Speeding driver jailed after fatal crash
A motorist who was driving at twice the speed limit when he killed an Ipswich Big Issue seller has been jailed for 12 months.
IPSWICH: A motorist who was driving at twice the speed limit when he killed an Ipswich Big Issue seller has been jailed for 12 months.
Carl Furtado, who already had two convictions for speeding on his licence, was travelling at 60mph in a 30mph limit when his VW Golf GTi struck 39-year-old Stephen Pryke, killing him instantly.
Ipswich Crown Court heard how Mr Pryke, who had been living in Austen Street, was walking in the middle of Hadleigh Road near the entrance to Chantry Park at the time of the accident, which happened in the early hours of May 1.
Russell Butcher, prosecuting, told the court that a post mortem examination revealed that Mr Pryke had died from multiple injuries. It also revealed that he had widespread tumours in his brain, lung and liver of which he had been unaware.
Mr Butcher said that a police expert who investigated the accident believed the collision could have been avoided or had less serious consequences if Furtado had been driving at 30mph.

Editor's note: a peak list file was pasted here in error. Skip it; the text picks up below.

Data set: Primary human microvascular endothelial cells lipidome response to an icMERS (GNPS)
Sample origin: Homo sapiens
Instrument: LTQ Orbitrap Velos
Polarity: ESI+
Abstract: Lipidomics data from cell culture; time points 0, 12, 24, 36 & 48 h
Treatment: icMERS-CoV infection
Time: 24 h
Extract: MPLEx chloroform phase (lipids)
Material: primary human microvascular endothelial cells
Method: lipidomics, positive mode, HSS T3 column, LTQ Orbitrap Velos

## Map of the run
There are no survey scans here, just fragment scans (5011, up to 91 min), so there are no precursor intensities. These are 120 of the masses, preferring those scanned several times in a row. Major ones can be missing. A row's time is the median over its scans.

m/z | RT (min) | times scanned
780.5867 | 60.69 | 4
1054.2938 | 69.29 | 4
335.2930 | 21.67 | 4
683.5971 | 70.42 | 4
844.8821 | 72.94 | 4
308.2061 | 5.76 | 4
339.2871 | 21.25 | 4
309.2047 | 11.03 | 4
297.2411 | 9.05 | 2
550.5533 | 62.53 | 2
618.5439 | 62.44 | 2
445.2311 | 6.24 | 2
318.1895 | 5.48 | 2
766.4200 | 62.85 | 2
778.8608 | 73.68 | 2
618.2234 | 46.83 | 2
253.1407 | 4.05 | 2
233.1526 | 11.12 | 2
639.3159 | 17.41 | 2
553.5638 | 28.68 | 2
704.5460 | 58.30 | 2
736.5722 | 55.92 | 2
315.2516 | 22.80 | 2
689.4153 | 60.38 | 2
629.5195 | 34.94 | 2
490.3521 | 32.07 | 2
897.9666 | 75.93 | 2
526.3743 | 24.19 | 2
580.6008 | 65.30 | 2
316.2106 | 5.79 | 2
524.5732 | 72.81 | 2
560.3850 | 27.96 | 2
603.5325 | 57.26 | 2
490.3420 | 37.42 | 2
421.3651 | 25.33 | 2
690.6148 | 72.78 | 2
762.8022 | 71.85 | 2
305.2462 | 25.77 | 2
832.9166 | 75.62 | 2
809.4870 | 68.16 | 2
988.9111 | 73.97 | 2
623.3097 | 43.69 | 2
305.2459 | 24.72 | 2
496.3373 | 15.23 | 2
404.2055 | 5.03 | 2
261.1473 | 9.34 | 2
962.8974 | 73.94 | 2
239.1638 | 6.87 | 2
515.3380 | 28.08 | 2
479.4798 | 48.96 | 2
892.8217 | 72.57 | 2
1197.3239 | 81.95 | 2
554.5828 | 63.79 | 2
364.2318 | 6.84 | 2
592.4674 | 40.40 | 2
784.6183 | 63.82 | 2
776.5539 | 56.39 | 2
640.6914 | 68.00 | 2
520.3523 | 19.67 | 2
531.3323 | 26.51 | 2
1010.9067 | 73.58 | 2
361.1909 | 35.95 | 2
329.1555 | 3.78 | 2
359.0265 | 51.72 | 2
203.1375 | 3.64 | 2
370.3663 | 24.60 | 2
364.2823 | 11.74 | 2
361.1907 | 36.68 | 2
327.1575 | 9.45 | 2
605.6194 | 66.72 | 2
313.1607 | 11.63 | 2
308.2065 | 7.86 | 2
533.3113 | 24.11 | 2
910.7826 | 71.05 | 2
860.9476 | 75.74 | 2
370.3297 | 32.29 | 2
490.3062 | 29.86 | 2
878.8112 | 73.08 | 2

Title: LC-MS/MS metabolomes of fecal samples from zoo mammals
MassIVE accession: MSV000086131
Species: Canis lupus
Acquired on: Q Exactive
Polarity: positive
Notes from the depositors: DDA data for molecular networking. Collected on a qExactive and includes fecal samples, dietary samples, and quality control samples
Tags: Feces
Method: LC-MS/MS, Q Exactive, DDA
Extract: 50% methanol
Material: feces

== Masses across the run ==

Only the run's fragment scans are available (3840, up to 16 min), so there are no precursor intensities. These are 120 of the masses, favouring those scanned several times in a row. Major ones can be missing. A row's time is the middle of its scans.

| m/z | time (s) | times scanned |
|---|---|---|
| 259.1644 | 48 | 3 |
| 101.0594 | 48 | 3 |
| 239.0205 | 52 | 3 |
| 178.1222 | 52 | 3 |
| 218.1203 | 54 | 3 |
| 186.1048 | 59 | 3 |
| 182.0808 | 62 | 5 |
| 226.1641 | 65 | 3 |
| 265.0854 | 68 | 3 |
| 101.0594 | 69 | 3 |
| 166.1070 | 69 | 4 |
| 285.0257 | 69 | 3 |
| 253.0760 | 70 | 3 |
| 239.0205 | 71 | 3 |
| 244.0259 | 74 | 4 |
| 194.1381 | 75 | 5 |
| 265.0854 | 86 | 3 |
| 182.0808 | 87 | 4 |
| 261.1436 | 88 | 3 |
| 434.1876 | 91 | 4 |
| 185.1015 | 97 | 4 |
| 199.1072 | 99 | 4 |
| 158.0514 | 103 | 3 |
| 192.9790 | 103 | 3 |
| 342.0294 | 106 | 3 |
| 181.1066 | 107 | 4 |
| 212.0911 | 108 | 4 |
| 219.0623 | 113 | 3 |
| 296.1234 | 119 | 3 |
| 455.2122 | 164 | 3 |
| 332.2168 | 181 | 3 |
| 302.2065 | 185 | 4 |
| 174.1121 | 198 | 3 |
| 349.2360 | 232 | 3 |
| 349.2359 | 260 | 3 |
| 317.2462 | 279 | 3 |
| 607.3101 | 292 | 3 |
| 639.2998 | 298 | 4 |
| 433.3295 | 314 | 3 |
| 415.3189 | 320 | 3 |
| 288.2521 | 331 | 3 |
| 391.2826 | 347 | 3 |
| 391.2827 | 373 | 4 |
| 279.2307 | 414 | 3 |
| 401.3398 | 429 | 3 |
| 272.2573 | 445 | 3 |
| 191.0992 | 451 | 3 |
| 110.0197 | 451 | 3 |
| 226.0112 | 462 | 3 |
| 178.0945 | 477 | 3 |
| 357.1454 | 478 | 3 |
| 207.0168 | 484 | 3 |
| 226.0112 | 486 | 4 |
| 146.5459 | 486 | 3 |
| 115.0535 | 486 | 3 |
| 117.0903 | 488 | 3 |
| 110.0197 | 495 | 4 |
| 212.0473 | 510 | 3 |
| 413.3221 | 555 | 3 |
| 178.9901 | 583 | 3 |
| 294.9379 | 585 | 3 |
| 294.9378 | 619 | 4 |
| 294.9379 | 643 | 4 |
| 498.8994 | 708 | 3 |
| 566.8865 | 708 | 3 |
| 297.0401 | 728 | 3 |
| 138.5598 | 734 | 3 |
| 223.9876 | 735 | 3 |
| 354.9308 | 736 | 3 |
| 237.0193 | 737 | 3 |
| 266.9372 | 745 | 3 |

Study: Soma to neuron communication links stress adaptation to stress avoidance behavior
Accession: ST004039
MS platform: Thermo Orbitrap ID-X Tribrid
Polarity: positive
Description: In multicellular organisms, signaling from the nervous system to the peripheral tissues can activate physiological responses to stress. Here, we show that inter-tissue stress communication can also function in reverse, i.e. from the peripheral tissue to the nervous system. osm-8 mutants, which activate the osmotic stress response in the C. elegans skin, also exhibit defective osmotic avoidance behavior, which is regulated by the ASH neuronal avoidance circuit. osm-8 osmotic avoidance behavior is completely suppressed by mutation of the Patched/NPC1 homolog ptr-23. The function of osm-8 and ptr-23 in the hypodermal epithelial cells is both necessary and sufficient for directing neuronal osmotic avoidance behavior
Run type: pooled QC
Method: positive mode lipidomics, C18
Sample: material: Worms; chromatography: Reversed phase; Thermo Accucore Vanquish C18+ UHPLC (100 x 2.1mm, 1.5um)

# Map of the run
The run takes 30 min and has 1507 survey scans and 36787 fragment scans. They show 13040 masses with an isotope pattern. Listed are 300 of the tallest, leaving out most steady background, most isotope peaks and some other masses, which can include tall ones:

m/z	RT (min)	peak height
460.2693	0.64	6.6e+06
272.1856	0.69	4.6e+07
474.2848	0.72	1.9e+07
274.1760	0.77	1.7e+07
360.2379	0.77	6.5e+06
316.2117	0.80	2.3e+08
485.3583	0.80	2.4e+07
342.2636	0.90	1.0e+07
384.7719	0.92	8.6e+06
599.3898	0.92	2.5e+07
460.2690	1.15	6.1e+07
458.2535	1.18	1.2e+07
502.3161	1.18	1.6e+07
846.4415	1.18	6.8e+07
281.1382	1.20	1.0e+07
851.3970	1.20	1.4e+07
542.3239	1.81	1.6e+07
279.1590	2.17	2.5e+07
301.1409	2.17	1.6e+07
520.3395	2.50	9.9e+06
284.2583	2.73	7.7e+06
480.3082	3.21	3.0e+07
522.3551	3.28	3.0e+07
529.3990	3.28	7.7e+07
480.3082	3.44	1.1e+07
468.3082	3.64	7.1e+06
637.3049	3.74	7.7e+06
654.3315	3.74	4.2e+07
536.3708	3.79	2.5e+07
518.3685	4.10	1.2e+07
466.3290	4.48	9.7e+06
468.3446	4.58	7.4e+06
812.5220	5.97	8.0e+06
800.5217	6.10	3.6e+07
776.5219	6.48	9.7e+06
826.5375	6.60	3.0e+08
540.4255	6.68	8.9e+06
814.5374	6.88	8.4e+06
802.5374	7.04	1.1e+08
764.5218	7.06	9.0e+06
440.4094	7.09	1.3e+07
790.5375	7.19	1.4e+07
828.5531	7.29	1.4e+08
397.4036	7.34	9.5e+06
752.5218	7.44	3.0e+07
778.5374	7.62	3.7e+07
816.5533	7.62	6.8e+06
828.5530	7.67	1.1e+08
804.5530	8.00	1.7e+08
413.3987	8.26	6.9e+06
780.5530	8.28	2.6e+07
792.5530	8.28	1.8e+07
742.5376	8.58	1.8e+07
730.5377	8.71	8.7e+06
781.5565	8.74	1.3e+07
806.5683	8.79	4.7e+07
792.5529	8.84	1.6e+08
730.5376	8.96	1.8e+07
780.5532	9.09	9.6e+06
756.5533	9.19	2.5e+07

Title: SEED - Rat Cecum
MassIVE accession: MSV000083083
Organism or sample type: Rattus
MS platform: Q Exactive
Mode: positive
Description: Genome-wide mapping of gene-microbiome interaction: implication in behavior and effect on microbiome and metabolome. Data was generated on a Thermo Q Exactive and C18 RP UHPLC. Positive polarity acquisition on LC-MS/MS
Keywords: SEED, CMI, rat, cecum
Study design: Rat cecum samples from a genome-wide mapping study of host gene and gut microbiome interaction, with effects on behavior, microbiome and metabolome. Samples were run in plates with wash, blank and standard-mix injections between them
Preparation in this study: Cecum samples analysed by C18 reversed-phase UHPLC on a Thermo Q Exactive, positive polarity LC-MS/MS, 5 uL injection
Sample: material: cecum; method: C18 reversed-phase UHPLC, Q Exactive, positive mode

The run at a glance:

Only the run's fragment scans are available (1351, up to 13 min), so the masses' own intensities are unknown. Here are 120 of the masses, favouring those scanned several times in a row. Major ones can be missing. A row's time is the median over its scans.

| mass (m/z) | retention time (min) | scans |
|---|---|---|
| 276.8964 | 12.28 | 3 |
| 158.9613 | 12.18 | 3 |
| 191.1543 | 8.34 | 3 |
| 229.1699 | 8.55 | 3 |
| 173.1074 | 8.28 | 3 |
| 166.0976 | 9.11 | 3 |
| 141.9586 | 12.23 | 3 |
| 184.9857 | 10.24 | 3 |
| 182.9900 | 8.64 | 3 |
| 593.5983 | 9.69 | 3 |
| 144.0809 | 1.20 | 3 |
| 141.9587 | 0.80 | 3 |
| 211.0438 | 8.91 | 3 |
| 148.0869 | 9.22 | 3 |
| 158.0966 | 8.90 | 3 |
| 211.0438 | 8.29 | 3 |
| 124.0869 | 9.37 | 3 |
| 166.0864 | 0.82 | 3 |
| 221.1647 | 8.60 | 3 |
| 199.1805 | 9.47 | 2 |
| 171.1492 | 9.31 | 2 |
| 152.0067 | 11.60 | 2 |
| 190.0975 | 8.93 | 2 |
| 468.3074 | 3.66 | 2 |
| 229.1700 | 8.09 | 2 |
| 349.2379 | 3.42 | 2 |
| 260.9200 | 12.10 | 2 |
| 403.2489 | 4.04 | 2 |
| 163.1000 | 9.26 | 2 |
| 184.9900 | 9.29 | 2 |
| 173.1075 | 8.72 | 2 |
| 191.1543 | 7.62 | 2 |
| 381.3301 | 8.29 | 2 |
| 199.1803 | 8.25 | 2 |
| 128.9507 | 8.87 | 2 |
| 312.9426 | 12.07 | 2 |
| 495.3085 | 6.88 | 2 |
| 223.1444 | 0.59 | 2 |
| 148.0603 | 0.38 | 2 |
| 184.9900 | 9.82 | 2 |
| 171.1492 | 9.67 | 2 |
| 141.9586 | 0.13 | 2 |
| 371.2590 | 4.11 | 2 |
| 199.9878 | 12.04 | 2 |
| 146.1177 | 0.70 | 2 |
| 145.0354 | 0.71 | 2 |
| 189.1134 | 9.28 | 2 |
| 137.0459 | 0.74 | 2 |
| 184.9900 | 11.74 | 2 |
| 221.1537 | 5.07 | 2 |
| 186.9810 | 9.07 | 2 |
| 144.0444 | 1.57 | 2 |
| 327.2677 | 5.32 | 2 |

The court heard that after hitting Mr Pryke, Furtado's car hit the kerb on the opposite side of the road and a telegraph pole before finishing up 33 metres down the road.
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Furtado, 36, of Compair Crescent, Ipswich, admitted causing Mr Pryke's death by careless driving. Along with the jail term, he was also banned from driving for two years.
Sentencing Furtado, Judge David Goodin described the speed at which he was driving as “atrocious” and said the case was aggravated by his two earlier speeding convictions, in November 2008 and January 2009.
He said that Mr Pryke's presence in the road had made Furtado's task of trying to avoid him in the short time he had available more difficult.
Judge Goodin stressed that there was no reason to suppose that Mr Pryke had been in a suicidal frame of mind.
Ian Duckworth for Furtado, said his client had behaved entirely properly after the accident by stopping and calling for an ambulance. He accepted that if his client had been driving at the correct speed he might have avoided the accident.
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AFTER the hearing, Mr Pryke's family spoke of their anger that Furtado was behind the wheel of a car on the night in question - despite being caught speeding twice in the preceding six months.
Mr Pryke's cousin, Matthew, said that if the law had been harder on Furtado when he flouted the law on the two earlier occasions he might not have been on the road that night.
He said his family was pleased that Furtado had finally been locked up but did not feel that 12 months was long enough.
Mr Pryke's uncle and godfather, Graham Pryke, said he was angry and frustrated at Furtado's total disregard for the law.
He added: “He is probably a danger to everyone when he gets behind the wheel of a car.”